To hear someone, declare to you: I love you is just overwhelming. In fact, it marks a turning point in a relationship. Isn’t there something similar in the baptism of Jesus? Let’s see then how this can be a turning point in our lives.
Isaiah 40: 1–5, 9–11
Psalm 104: 1–4, 24–24, 27–30
Titus 2: 11–14; 3 4–7
Luke 3: 15–22
I love you
Regardless of where you are reading this post from, with all cultural differences; love is an experience common to human beings. It makes us live. We love, and we want to be loved. It’s disarming to hear someone say to you: I love you. Such simple, short phrase has shaken up many lives. Probably yours too.
In fact, it marks a critical stage in the life of a teenager, easy to notice. Apparently from nowhere, your child just can’t eat as usual -no appetite; in class, as a teacher, you notice a pupil completely absent minded -gazing into emptiness; or perhaps it’s in the library where you spot a student, minutes are passing but she’s still on the same page. What’s the matter? You may wonder; there may not be any problem at all. They may simply be under charm, someone declared love to them. It’s not only for teenagers, it can catch you at any age.
However, it’s not only the presence of love that overwhelms, its absence too. If you find it distressing to wait for a delayed bus when you have an urgent appointment, perhaps, it’s worse to be left in suspense about your relationship. You wait for some declaration which will not only clarify the relationship but will also move it a step further. Of course, you don’t want to date for eternity. And even after getting married, telling your partner you love them is a life line to your marriage. But some people take it for granted, and just forget about it. “I wonder if he still loves me,” it’s a lament of distress and doubt that is not rare in relationships, “he does not tell me anything anymore.” Such cry is to be taken seriously. Happily, we are spared from it.
I, baptising you?
John has been telling the people who come to him:
“I baptize you with water; but one who is more powerful than I is coming; I am not worthy to untie the thong of his sandals. He will baptize you with the Holy Spirit and fire.”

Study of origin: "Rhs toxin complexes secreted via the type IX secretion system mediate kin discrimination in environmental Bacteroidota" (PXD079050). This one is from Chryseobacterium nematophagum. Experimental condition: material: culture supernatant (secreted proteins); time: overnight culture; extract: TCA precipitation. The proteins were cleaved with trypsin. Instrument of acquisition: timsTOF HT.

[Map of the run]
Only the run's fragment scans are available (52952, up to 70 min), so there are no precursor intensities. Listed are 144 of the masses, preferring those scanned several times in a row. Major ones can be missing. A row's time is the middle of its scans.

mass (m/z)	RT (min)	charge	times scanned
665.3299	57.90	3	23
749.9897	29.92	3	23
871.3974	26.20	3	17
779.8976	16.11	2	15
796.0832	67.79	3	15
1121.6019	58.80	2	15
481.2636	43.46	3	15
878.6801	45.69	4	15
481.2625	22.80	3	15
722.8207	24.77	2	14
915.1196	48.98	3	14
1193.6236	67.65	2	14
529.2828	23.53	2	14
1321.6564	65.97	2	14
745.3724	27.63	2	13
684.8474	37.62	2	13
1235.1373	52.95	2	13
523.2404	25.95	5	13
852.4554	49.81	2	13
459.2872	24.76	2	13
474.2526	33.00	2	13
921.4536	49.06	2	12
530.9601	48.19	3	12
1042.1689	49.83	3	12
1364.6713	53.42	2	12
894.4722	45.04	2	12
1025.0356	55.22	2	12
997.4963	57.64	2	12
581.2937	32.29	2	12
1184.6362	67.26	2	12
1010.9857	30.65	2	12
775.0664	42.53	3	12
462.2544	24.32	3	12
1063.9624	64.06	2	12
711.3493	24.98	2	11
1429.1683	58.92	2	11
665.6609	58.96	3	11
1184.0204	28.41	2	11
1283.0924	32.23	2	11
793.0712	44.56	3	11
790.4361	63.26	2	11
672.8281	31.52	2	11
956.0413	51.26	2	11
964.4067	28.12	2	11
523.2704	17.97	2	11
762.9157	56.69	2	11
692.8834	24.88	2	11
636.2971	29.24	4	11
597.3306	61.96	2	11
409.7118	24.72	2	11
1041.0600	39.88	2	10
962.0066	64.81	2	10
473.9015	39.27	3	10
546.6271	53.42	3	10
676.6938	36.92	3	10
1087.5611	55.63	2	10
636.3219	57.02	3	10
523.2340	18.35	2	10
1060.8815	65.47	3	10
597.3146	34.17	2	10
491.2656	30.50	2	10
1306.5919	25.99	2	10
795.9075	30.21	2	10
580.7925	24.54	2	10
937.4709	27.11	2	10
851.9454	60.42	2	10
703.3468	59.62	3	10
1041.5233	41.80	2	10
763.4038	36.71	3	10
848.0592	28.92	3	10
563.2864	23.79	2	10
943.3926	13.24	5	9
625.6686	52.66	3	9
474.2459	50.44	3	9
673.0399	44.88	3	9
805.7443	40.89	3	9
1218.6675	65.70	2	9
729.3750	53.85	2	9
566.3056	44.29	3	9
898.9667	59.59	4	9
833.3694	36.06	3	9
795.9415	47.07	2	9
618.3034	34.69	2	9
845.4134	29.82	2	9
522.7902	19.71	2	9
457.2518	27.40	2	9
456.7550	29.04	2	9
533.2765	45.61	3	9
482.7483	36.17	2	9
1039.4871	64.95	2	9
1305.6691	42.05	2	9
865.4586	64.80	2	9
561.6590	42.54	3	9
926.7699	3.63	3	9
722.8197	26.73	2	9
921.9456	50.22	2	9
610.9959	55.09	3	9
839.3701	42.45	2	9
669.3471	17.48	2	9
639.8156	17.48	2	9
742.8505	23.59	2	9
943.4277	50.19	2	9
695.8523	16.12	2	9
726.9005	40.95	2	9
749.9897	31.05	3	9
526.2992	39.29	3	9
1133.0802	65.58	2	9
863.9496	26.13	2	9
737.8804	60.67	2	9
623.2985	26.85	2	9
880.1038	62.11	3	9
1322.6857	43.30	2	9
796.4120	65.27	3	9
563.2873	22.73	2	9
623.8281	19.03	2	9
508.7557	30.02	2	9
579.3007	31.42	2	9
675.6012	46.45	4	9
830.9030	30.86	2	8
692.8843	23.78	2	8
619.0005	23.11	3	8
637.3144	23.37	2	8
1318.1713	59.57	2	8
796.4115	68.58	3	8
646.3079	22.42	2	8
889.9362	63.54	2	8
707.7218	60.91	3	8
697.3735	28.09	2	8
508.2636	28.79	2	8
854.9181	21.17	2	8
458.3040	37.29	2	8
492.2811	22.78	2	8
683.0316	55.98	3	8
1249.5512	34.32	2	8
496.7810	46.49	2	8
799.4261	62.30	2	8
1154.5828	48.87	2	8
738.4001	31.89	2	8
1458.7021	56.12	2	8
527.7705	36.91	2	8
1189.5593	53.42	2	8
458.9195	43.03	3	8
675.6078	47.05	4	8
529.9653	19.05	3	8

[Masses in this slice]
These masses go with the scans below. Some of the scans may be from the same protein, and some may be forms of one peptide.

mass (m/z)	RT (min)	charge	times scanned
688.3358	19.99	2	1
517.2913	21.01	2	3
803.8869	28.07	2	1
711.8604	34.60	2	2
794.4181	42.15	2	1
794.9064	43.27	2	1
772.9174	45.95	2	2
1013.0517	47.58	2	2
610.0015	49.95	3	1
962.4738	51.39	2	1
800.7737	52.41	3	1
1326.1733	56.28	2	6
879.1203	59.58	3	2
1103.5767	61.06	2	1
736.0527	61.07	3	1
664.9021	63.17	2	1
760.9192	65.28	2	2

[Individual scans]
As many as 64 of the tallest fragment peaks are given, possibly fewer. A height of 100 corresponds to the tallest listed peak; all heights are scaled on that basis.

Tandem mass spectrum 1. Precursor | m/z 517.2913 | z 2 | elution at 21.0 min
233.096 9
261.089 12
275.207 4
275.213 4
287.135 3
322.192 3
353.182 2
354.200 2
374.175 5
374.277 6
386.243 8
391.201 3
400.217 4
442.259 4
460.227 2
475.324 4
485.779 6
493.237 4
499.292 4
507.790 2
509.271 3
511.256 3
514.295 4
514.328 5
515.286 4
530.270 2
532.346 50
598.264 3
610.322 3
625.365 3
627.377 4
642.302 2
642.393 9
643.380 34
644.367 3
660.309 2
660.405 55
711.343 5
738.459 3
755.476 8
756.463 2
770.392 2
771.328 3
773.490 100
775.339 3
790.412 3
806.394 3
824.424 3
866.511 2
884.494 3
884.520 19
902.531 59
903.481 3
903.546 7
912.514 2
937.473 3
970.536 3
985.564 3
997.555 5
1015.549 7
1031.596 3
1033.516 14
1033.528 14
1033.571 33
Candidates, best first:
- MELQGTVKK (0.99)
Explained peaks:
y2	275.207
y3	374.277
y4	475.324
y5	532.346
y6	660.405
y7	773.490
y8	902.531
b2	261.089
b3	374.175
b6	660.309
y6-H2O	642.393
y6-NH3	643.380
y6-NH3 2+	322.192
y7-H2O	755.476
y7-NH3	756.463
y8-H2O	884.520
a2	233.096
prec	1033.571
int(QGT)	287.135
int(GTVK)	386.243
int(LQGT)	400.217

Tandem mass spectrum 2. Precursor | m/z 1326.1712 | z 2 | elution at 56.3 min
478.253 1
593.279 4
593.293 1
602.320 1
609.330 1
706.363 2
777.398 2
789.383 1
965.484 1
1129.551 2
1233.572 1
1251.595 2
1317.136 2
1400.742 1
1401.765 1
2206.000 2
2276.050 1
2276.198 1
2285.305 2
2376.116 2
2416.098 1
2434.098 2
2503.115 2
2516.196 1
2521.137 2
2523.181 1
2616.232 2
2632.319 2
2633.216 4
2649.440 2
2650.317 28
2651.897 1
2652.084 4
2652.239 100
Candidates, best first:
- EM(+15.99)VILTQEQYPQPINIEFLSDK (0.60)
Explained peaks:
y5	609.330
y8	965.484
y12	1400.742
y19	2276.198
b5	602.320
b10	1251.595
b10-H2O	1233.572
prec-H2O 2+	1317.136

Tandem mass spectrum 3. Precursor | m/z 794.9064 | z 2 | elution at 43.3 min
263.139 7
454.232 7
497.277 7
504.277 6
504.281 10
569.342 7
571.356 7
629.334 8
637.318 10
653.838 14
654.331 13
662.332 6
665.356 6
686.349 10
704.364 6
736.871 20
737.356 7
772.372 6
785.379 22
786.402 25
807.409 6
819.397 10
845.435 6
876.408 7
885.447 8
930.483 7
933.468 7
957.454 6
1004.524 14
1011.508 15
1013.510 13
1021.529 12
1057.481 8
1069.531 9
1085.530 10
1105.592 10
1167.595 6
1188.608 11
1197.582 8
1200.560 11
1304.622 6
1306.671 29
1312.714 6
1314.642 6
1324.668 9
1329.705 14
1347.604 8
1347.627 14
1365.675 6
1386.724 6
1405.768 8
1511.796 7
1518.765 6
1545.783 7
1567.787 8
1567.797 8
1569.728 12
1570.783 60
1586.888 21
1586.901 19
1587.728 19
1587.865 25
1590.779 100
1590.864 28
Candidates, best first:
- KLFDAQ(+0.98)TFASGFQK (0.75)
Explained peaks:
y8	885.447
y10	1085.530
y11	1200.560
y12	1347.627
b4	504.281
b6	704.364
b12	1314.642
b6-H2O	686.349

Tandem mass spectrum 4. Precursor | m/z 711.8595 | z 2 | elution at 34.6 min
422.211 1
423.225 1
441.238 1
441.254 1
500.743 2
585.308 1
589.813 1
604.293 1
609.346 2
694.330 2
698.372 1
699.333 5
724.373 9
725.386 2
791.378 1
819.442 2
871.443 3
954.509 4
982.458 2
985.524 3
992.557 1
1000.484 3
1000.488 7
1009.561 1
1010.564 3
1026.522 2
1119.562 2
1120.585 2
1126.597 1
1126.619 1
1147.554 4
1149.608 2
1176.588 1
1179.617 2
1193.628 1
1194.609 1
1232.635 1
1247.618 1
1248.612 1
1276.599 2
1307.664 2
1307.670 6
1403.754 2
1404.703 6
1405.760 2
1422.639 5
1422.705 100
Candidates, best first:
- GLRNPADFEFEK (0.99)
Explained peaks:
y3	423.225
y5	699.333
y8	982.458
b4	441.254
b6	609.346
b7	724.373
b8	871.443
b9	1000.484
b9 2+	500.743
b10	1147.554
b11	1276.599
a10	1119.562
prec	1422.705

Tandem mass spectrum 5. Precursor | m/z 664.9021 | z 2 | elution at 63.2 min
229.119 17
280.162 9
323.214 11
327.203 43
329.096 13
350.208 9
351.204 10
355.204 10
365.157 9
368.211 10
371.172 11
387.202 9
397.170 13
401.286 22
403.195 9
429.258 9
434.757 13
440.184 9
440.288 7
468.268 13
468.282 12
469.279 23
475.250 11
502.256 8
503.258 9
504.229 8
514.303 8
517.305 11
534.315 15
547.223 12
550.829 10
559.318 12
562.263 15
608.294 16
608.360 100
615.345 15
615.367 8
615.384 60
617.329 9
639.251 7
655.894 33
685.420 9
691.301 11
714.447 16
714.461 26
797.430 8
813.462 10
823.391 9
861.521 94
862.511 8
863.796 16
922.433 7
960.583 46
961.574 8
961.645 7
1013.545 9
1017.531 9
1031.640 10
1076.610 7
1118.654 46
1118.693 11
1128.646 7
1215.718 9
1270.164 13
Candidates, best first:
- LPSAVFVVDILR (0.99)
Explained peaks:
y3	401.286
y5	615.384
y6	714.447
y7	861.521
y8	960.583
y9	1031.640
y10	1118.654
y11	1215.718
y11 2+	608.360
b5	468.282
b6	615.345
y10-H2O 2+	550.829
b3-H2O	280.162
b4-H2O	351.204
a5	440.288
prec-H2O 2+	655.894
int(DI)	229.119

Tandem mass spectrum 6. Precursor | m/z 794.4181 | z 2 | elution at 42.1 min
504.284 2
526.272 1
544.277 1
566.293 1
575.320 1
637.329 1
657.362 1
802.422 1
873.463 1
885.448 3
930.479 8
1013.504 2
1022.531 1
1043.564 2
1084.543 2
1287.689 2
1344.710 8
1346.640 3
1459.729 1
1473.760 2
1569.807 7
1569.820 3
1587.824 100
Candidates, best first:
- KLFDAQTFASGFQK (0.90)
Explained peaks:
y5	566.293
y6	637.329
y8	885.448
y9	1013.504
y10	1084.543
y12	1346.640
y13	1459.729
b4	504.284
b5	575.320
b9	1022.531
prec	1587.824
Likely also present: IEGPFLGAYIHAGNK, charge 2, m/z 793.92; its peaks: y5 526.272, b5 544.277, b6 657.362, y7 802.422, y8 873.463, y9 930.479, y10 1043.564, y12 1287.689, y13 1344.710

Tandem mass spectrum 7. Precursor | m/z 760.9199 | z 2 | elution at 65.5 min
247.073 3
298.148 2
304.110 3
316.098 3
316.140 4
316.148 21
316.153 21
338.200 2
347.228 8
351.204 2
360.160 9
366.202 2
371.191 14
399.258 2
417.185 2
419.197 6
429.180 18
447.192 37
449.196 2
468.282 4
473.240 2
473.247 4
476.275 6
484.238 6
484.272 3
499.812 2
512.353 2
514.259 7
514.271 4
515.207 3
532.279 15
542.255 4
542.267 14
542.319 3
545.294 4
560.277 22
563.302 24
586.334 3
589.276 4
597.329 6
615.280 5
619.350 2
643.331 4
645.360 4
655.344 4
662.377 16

But what do we see? The one who is more powerful asks him for baptism. Matthew, unlike Luke, gives the dialogue showing the hesitation of John (cf. Mt 3:13-17). Looking ordinary like anyone else, Jesus puts himself in the queue of “sinners.” Indeed, that boy who was born in the stable, fragile like any baby, the one whom the Magi came to worship, today, joins the sinful humanity on the path to the cleansing water of the Jordan. The aim is not expose or condemn it, but rather so that, through him, the entire humanity can hear and rejoice in rediscovering its filial relationship with the Father: “You are my Son, the Beloved; with you I am well pleased.” The gates of the garden of God, Eden, which were closed after the sin of our first parents, are now thrown open for us. Beauty of reconciliation!
My thoughts go to those friends, workmates and couples who, for one reason or another, may be suffering a momentary separation. My prayer for them is that they find time to sit down and talk things over, so that they may embrace each other as sign of their willingness to resume their journey together. Yes, doors may be closed today, tomorrow they may be open. It’s possible!
At baptism our dignity is revealed
It makes us feel good when someone loves us, and even more so, when they declare it. That’s what happens at our baptism; and that’s the source of our joy on this feast of the baptism of the Lord. There are times when go through experiences that leave us feeling miserable and demolished. When that happens, it’s important for us to keep in mind who are, through Jesus: we are beloved sons and beloved daughters of the Father. That’s the grace of baptism.
Our vocation, firstly, is to honour this dignity that has been gratuitously bestowed on us. We are God’s children and we just can’t live otherwise. So, if we can talk of conversion; it’s precisely about becoming true to who we are. And yet, that doesn’t mean being obsessed with ourselves, like someone stuck before a mirror admiring oneself. We need to move.
We are also called to radiate the face of the Father. Many are persons out there who have lost the meaning and the taste of life. They need an assuring and loving presence to help them get reconciled with themselves and get on their feet. They need to experience love.
“You are my Son, the Beloved; with you I am well pleased”; may these words, which resound in the baptismal rites, trigger a new departure in us all, especially in the lives of those who need it most.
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